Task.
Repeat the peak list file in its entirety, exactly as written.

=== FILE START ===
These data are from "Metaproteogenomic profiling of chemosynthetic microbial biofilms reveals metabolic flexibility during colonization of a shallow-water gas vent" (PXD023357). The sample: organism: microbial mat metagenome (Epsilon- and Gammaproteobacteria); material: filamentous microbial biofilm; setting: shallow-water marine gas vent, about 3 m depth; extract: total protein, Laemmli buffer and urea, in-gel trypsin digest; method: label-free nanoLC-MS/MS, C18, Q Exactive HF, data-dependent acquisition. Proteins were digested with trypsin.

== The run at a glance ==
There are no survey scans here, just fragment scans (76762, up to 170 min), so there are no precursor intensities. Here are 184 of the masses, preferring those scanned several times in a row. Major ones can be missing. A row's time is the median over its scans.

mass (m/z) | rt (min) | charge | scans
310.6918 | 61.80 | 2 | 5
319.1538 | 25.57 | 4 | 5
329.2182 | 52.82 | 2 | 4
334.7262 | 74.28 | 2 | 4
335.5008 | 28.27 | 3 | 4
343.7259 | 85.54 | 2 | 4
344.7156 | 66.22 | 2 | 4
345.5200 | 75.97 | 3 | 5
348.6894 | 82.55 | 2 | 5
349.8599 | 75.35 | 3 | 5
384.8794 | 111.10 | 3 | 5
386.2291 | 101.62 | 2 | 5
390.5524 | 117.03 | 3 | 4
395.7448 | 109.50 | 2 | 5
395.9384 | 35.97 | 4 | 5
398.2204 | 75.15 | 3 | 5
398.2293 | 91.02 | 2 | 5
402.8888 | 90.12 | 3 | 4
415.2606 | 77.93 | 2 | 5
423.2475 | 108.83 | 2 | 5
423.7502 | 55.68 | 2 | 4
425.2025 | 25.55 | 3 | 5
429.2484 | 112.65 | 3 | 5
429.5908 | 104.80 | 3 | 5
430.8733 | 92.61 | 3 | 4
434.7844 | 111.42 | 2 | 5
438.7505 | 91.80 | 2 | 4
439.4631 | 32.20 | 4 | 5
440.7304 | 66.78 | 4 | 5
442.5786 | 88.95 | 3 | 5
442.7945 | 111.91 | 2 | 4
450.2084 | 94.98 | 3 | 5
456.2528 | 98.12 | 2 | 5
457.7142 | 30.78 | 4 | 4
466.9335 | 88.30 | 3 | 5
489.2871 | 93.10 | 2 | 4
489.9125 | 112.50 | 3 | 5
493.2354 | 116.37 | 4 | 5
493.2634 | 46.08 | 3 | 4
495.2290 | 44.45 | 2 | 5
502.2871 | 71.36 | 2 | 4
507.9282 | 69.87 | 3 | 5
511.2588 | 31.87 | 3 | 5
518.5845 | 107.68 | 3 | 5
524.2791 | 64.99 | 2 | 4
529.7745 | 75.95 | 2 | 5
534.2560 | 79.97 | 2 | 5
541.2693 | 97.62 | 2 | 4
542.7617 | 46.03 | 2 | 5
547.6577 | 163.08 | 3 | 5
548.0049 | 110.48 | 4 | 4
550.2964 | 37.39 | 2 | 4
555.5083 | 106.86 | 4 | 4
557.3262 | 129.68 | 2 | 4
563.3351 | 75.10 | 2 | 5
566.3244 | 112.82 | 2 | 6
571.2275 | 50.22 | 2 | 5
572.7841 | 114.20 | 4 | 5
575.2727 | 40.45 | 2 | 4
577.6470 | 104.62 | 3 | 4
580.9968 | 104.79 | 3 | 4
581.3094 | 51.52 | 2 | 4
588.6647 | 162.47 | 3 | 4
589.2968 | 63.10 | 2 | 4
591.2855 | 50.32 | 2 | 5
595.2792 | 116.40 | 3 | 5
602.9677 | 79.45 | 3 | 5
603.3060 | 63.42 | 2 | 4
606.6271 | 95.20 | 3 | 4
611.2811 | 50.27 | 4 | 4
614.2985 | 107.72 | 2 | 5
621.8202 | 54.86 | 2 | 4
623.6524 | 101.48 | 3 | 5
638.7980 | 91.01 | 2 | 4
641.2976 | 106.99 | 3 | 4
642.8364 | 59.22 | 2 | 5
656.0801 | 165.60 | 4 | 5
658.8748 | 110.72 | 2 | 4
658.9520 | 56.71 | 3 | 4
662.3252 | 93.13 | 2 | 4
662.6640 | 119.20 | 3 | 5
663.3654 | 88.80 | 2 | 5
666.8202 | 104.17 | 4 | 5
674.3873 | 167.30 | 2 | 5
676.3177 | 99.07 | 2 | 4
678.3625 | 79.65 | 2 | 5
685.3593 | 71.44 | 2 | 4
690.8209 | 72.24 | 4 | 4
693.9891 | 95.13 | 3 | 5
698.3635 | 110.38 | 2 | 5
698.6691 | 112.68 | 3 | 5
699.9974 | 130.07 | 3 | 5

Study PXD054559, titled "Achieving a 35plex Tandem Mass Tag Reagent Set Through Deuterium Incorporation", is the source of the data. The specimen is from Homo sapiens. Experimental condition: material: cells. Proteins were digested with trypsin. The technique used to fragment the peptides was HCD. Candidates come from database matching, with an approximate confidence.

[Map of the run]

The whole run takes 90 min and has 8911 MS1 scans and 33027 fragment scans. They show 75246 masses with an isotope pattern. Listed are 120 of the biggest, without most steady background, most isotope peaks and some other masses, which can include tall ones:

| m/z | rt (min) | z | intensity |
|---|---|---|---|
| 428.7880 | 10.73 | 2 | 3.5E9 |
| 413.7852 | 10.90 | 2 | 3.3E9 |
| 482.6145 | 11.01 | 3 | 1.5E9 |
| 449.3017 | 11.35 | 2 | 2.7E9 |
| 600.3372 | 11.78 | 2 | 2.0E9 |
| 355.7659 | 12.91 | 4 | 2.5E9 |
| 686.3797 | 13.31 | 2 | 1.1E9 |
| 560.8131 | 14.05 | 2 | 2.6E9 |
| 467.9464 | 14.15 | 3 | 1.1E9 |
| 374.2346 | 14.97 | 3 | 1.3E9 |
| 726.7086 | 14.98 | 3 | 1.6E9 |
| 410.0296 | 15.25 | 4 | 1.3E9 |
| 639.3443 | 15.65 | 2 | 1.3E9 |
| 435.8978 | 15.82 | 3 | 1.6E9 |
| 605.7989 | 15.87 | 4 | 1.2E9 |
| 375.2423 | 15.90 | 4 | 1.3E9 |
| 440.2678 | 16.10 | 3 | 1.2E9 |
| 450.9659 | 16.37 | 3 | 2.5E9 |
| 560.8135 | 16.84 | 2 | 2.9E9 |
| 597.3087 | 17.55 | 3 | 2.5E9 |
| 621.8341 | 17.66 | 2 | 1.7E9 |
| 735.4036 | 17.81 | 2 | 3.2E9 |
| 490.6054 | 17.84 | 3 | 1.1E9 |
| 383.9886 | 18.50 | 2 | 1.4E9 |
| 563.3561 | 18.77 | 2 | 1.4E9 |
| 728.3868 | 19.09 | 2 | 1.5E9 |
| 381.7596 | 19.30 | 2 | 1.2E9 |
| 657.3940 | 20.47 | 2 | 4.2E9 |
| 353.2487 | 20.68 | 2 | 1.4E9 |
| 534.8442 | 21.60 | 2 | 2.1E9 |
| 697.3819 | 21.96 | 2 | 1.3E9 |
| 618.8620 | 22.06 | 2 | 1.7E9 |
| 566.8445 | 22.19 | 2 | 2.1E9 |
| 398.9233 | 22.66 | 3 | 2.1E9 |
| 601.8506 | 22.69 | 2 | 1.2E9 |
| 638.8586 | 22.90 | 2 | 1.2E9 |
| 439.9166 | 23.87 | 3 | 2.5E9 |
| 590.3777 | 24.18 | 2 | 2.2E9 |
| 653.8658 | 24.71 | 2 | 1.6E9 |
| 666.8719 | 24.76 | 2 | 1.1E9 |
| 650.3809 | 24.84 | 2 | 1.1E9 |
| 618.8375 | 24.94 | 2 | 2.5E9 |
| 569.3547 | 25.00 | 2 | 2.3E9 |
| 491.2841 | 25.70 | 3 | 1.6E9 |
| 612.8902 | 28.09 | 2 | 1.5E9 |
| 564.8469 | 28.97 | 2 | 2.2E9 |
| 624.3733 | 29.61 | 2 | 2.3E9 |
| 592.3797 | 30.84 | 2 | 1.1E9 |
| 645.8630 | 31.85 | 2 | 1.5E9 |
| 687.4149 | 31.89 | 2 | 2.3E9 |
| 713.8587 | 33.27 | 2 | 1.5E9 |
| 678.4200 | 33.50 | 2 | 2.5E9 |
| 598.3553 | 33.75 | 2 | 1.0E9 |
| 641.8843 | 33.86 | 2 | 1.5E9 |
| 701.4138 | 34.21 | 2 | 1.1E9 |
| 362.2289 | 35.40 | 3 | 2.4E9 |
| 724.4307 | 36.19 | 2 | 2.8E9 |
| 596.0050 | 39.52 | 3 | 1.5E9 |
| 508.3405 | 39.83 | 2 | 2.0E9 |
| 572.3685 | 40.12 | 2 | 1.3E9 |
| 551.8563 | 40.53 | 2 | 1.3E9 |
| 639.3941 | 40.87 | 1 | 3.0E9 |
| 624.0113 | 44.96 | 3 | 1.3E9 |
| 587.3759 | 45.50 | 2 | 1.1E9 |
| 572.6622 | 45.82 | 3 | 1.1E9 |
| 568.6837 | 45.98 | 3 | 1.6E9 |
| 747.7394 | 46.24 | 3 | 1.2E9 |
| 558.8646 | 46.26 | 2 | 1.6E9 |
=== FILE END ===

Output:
These data are from "Metaproteogenomic profiling of chemosynthetic microbial biofilms reveals metabolic flexibility during colonization of a shallow-water gas vent" (PXD023357). The sample: organism: microbial mat metagenome (Epsilon- and Gammaproteobacteria); material: filamentous microbial biofilm; setting: shallow-water marine gas vent, about 3 m depth; extract: total protein, Laemmli buffer and urea, in-gel trypsin digest; method: label-free nanoLC-MS/MS, C18, Q Exactive HF, data-dependent acquisition. Proteins were digested with trypsin.

== The run at a glance ==
There are no survey scans here, just fragment scans (76762, up to 170 min), so there are no precursor intensities. Here are 184 of the masses, preferring those scanned several times in a row. Major ones can be missing. A row's time is the median over its scans.

mass (m/z) | rt (min) | charge | scans
310.6918 | 61.80 | 2 | 5
319.1538 | 25.57 | 4 | 5
329.2182 | 52.82 | 2 | 4
334.7262 | 74.28 | 2 | 4
335.5008 | 28.27 | 3 | 4
343.7259 | 85.54 | 2 | 4
344.7156 | 66.22 | 2 | 4
345.5200 | 75.97 | 3 | 5
348.6894 | 82.55 | 2 | 5
349.8599 | 75.35 | 3 | 5
384.8794 | 111.10 | 3 | 5
386.2291 | 101.62 | 2 | 5
390.5524 | 117.03 | 3 | 4
395.7448 | 109.50 | 2 | 5
395.9384 | 35.97 | 4 | 5
398.2204 | 75.15 | 3 | 5
398.2293 | 91.02 | 2 | 5
402.8888 | 90.12 | 3 | 4
415.2606 | 77.93 | 2 | 5
423.2475 | 108.83 | 2 | 5
423.7502 | 55.68 | 2 | 4
425.2025 | 25.55 | 3 | 5
429.2484 | 112.65 | 3 | 5
429.5908 | 104.80 | 3 | 5
430.8733 | 92.61 | 3 | 4
434.7844 | 111.42 | 2 | 5
438.7505 | 91.80 | 2 | 4
439.4631 | 32.20 | 4 | 5
440.7304 | 66.78 | 4 | 5
442.5786 | 88.95 | 3 | 5
442.7945 | 111.91 | 2 | 4
450.2084 | 94.98 | 3 | 5
456.2528 | 98.12 | 2 | 5
457.7142 | 30.78 | 4 | 4
466.9335 | 88.30 | 3 | 5
489.2871 | 93.10 | 2 | 4
489.9125 | 112.50 | 3 | 5
493.2354 | 116.37 | 4 | 5
493.2634 | 46.08 | 3 | 4
495.2290 | 44.45 | 2 | 5
502.2871 | 71.36 | 2 | 4
507.9282 | 69.87 | 3 | 5
511.2588 | 31.87 | 3 | 5
518.5845 | 107.68 | 3 | 5
524.2791 | 64.99 | 2 | 4
529.7745 | 75.95 | 2 | 5
534.2560 | 79.97 | 2 | 5
541.2693 | 97.62 | 2 | 4
542.7617 | 46.03 | 2 | 5
547.6577 | 163.08 | 3 | 5
548.0049 | 110.48 | 4 | 4
550.2964 | 37.39 | 2 | 4
555.5083 | 106.86 | 4 | 4
557.3262 | 129.68 | 2 | 4
563.3351 | 75.10 | 2 | 5
566.3244 | 112.82 | 2 | 6
571.2275 | 50.22 | 2 | 5
572.7841 | 114.20 | 4 | 5
575.2727 | 40.45 | 2 | 4
577.6470 | 104.62 | 3 | 4
580.9968 | 104.79 | 3 | 4
581.3094 | 51.52 | 2 | 4
588.6647 | 162.47 | 3 | 4
589.2968 | 63.10 | 2 | 4
591.2855 | 50.32 | 2 | 5
595.2792 | 116.40 | 3 | 5
602.9677 | 79.45 | 3 | 5
603.3060 | 63.42 | 2 | 4
606.6271 | 95.20 | 3 | 4
611.2811 | 50.27 | 4 | 4
614.2985 | 107.72 | 2 | 5
621.8202 | 54.86 | 2 | 4
623.6524 | 101.48 | 3 | 5
638.7980 | 91.01 | 2 | 4
641.2976 | 106.99 | 3 | 4
642.8364 | 59.22 | 2 | 5
656.0801 | 165.60 | 4 | 5
658.8748 | 110.72 | 2 | 4
658.9520 | 56.71 | 3 | 4
662.3252 | 93.13 | 2 | 4
662.6640 | 119.20 | 3 | 5
663.3654 | 88.80 | 2 | 5
666.8202 | 104.17 | 4 | 5
674.3873 | 167.30 | 2 | 5
676.3177 | 99.07 | 2 | 4
678.3625 | 79.65 | 2 | 5
685.3593 | 71.44 | 2 | 4
690.8209 | 72.24 | 4 | 4
693.9891 | 95.13 | 3 | 5
698.3635 | 110.38 | 2 | 5
698.6691 | 112.68 | 3 | 5
699.9974 | 130.07 | 3 | 5

Study PXD054559, titled "Achieving a 35plex Tandem Mass Tag Reagent Set Through Deuterium Incorporation", is the source of the data. The specimen is from Homo sapiens. Experimental condition: material: cells. Proteins were digested with trypsin. The technique used to fragment the peptides was HCD. Candidates come from database matching, with an approximate confidence.

[Map of the run]

The whole run takes 90 min and has 8911 MS1 scans and 33027 fragment scans. They show 75246 masses with an isotope pattern. Listed are 120 of the biggest, without most steady background, most isotope peaks and some other masses, which can include tall ones:

| m/z | rt (min) | z | intensity |
|---|---|---|---|
| 428.7880 | 10.73 | 2 | 3.5E9 |
| 413.7852 | 10.90 | 2 | 3.3E9 |
| 482.6145 | 11.01 | 3 | 1.5E9 |
| 449.3017 | 11.35 | 2 | 2.7E9 |
| 600.3372 | 11.78 | 2 | 2.0E9 |
| 355.7659 | 12.91 | 4 | 2.5E9 |
| 686.3797 | 13.31 | 2 | 1.1E9 |
| 560.8131 | 14.05 | 2 | 2.6E9 |
| 467.9464 | 14.15 | 3 | 1.1E9 |
| 374.2346 | 14.97 | 3 | 1.3E9 |
| 726.7086 | 14.98 | 3 | 1.6E9 |
| 410.0296 | 15.25 | 4 | 1.3E9 |
| 639.3443 | 15.65 | 2 | 1.3E9 |
| 435.8978 | 15.82 | 3 | 1.6E9 |
| 605.7989 | 15.87 | 4 | 1.2E9 |
| 375.2423 | 15.90 | 4 | 1.3E9 |
| 440.2678 | 16.10 | 3 | 1.2E9 |
| 450.9659 | 16.37 | 3 | 2.5E9 |
| 560.8135 | 16.84 | 2 | 2.9E9 |
| 597.3087 | 17.55 | 3 | 2.5E9 |
| 621.8341 | 17.66 | 2 | 1.7E9 |
| 735.4036 | 17.81 | 2 | 3.2E9 |
| 490.6054 | 17.84 | 3 | 1.1E9 |
| 383.9886 | 18.50 | 2 | 1.4E9 |
| 563.3561 | 18.77 | 2 | 1.4E9 |
| 728.3868 | 19.09 | 2 | 1.5E9 |
| 381.7596 | 19.30 | 2 | 1.2E9 |
| 657.3940 | 20.47 | 2 | 4.2E9 |
| 353.2487 | 20.68 | 2 | 1.4E9 |
| 534.8442 | 21.60 | 2 | 2.1E9 |
| 697.3819 | 21.96 | 2 | 1.3E9 |
| 618.8620 | 22.06 | 2 | 1.7E9 |
| 566.8445 | 22.19 | 2 | 2.1E9 |
| 398.9233 | 22.66 | 3 | 2.1E9 |
| 601.8506 | 22.69 | 2 | 1.2E9 |
| 638.8586 | 22.90 | 2 | 1.2E9 |
| 439.9166 | 23.87 | 3 | 2.5E9 |
| 590.3777 | 24.18 | 2 | 2.2E9 |
| 653.8658 | 24.71 | 2 | 1.6E9 |
| 666.8719 | 24.76 | 2 | 1.1E9 |
| 650.3809 | 24.84 | 2 | 1.1E9 |
| 618.8375 | 24.94 | 2 | 2.5E9 |
| 569.3547 | 25.00 | 2 | 2.3E9 |
| 491.2841 | 25.70 | 3 | 1.6E9 |
| 612.8902 | 28.09 | 2 | 1.5E9 |
| 564.8469 | 28.97 | 2 | 2.2E9 |
| 624.3733 | 29.61 | 2 | 2.3E9 |
| 592.3797 | 30.84 | 2 | 1.1E9 |
| 645.8630 | 31.85 | 2 | 1.5E9 |
| 687.4149 | 31.89 | 2 | 2.3E9 |
| 713.8587 | 33.27 | 2 | 1.5E9 |
| 678.4200 | 33.50 | 2 | 2.5E9 |
| 598.3553 | 33.75 | 2 | 1.0E9 |
| 641.8843 | 33.86 | 2 | 1.5E9 |
| 701.4138 | 34.21 | 2 | 1.1E9 |
| 362.2289 | 35.40 | 3 | 2.4E9 |
| 724.4307 | 36.19 | 2 | 2.8E9 |
| 596.0050 | 39.52 | 3 | 1.5E9 |
| 508.3405 | 39.83 | 2 | 2.0E9 |
| 572.3685 | 40.12 | 2 | 1.3E9 |
| 551.8563 | 40.53 | 2 | 1.3E9 |
| 639.3941 | 40.87 | 1 | 3.0E9 |
| 624.0113 | 44.96 | 3 | 1.3E9 |
| 587.3759 | 45.50 | 2 | 1.1E9 |
| 572.6622 | 45.82 | 3 | 1.1E9 |
| 568.6837 | 45.98 | 3 | 1.6E9 |
| 747.7394 | 46.24 | 3 | 1.2E9 |
| 558.8646 | 46.26 | 2 | 1.6E9 |